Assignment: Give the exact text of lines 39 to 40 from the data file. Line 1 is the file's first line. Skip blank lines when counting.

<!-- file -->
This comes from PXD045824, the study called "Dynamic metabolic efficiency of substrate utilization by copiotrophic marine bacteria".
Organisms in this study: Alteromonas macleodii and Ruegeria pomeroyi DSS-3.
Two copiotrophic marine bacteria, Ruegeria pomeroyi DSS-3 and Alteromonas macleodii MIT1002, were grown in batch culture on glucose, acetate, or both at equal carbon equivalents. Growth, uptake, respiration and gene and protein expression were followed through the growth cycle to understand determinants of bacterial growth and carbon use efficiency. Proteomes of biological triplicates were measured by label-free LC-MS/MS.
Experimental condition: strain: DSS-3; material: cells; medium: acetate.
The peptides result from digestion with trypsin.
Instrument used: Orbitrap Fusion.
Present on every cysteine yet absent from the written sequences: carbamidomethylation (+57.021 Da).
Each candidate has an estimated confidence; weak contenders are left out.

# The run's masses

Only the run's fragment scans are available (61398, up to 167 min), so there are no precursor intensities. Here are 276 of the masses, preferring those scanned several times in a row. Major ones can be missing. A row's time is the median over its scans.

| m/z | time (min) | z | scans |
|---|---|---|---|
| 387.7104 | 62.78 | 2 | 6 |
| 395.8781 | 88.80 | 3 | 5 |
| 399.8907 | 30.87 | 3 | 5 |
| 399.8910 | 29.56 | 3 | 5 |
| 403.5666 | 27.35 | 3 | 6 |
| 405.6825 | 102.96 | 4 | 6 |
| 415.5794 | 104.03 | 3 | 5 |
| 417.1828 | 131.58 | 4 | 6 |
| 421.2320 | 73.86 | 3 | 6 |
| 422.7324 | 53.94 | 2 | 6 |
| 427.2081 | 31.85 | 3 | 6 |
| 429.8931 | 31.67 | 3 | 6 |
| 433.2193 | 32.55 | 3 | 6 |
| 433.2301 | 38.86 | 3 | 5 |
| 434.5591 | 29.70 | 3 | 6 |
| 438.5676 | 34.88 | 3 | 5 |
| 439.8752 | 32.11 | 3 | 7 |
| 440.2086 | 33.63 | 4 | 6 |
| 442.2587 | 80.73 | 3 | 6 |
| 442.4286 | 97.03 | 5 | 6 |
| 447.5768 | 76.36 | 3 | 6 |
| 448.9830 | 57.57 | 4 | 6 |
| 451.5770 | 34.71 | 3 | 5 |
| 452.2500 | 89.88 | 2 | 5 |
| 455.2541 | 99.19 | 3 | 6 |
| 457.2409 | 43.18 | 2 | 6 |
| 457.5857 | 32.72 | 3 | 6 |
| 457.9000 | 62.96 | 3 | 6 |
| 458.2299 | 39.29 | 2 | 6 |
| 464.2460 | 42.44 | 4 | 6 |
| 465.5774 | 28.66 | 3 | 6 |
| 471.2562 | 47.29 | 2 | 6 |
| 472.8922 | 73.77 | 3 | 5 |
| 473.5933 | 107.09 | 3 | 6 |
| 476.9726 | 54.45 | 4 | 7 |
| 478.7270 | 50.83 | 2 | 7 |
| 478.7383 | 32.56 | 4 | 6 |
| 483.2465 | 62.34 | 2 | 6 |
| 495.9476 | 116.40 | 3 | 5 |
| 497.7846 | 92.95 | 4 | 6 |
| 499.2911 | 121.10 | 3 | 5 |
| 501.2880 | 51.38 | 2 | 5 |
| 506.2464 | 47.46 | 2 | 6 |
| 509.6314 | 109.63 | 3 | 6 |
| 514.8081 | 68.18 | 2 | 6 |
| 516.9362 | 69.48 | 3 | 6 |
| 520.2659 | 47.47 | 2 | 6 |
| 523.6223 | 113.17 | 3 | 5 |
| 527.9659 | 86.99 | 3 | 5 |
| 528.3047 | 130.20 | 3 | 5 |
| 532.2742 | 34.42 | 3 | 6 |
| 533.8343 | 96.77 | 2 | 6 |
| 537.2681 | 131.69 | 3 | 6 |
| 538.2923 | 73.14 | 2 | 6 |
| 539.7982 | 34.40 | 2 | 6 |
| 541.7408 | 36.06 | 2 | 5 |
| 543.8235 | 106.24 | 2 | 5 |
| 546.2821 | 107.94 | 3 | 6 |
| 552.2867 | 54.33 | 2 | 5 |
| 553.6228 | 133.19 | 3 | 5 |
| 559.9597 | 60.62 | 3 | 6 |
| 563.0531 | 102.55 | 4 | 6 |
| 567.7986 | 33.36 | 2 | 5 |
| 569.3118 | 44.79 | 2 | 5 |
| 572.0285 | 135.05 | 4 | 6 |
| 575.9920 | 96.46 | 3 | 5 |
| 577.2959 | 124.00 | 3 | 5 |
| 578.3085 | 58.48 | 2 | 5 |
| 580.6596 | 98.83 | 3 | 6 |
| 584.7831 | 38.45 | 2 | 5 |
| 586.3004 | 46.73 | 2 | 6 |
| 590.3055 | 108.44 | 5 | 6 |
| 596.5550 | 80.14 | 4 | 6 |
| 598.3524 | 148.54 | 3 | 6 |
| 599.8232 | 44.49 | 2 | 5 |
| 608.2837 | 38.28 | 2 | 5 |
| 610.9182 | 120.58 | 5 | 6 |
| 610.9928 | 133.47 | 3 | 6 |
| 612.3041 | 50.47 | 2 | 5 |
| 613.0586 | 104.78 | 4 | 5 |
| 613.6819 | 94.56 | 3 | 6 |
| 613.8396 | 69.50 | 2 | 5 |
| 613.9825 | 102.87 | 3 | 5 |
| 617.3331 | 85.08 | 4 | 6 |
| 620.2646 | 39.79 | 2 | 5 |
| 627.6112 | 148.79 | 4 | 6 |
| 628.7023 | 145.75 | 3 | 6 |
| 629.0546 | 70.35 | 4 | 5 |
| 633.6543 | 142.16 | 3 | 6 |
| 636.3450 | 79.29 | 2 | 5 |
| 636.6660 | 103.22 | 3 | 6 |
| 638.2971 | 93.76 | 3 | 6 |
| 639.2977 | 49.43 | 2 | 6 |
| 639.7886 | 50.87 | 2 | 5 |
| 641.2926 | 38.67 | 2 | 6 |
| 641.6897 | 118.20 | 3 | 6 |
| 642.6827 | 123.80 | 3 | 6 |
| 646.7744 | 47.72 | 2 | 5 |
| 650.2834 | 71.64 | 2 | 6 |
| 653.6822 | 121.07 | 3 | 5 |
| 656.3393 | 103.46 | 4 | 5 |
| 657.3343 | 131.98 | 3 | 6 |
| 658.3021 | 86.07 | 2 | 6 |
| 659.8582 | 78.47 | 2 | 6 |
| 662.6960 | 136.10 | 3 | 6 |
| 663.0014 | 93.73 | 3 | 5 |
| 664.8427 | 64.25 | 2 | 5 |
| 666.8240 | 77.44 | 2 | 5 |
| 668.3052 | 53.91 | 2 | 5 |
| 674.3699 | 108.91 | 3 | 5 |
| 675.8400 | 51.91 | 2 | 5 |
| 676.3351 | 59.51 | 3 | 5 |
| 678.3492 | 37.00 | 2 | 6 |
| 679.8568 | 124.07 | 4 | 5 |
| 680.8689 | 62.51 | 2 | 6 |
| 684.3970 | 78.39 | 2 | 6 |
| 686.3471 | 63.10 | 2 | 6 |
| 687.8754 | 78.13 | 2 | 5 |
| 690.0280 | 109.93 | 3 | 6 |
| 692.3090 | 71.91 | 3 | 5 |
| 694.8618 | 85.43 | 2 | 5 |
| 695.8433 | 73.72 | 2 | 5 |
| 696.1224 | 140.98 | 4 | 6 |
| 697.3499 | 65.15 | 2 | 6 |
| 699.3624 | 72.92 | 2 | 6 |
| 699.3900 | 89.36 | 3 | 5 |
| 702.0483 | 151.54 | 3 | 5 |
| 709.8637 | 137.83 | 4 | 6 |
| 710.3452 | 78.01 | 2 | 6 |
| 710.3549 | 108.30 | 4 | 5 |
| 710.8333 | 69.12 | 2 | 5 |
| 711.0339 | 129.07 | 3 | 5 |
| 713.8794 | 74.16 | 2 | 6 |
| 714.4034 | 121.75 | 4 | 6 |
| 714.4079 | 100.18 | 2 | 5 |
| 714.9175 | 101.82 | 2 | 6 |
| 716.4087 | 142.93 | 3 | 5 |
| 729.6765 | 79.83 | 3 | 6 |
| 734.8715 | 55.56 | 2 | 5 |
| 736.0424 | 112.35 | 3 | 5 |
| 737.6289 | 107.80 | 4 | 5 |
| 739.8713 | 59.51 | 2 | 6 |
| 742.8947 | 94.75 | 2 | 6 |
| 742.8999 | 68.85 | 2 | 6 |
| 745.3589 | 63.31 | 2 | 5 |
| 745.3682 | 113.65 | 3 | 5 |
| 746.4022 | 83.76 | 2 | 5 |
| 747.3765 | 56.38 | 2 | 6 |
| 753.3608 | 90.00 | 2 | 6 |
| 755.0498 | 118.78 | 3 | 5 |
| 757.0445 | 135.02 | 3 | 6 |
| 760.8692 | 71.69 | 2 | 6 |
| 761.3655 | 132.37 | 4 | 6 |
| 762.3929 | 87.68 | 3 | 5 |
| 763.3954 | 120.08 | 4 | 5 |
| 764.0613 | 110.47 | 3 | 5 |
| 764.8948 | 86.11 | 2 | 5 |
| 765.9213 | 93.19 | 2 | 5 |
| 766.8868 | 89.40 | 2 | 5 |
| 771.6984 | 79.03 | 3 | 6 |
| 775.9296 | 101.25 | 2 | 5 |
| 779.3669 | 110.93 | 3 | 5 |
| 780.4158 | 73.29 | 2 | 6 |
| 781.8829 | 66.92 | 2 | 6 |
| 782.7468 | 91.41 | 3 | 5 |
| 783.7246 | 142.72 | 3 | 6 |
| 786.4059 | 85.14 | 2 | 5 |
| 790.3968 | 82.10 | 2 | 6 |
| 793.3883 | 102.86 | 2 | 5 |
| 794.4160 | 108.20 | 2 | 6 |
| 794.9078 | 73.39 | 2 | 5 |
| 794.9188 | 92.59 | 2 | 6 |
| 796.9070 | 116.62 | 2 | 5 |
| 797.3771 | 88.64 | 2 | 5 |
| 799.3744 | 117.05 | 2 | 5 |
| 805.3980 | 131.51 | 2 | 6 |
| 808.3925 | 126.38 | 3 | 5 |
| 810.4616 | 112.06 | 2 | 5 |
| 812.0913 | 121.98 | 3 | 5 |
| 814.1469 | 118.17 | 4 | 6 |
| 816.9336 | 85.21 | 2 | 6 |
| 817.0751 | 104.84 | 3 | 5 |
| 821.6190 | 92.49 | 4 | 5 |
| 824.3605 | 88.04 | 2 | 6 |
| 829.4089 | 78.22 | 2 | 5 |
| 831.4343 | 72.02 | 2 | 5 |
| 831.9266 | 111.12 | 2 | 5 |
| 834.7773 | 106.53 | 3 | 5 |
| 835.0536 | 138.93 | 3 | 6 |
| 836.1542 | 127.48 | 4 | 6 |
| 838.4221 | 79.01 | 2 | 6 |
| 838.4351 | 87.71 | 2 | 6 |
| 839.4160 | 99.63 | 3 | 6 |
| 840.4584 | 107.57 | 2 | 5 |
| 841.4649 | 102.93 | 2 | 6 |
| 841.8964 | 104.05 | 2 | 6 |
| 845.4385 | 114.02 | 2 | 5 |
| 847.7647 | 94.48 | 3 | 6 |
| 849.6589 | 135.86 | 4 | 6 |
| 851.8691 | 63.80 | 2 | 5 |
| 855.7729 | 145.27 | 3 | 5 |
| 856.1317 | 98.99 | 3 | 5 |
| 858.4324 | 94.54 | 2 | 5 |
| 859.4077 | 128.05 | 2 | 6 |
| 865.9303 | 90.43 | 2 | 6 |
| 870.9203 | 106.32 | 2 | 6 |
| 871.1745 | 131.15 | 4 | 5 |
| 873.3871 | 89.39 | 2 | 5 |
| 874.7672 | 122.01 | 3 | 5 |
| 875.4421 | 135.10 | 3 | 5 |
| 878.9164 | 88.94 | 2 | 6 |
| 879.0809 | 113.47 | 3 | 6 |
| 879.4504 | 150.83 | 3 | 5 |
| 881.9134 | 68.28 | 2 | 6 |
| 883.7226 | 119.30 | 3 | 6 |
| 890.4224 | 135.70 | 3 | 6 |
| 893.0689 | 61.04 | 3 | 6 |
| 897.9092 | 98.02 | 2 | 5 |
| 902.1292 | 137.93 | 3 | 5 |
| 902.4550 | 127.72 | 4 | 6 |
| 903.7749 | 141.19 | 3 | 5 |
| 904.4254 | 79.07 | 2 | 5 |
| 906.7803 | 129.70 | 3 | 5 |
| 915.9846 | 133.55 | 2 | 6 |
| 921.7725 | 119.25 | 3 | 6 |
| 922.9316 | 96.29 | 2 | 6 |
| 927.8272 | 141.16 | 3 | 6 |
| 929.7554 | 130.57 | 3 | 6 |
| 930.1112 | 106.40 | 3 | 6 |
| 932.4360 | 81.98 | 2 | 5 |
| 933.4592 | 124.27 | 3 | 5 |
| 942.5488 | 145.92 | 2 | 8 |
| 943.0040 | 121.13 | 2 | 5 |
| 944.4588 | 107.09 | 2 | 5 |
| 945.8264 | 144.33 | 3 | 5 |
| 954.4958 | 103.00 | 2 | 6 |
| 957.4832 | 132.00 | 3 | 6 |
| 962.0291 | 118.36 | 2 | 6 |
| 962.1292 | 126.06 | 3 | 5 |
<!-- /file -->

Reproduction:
| 457.5857 | 32.72 | 3 | 6 |
| 457.9000 | 62.96 | 3 | 6 |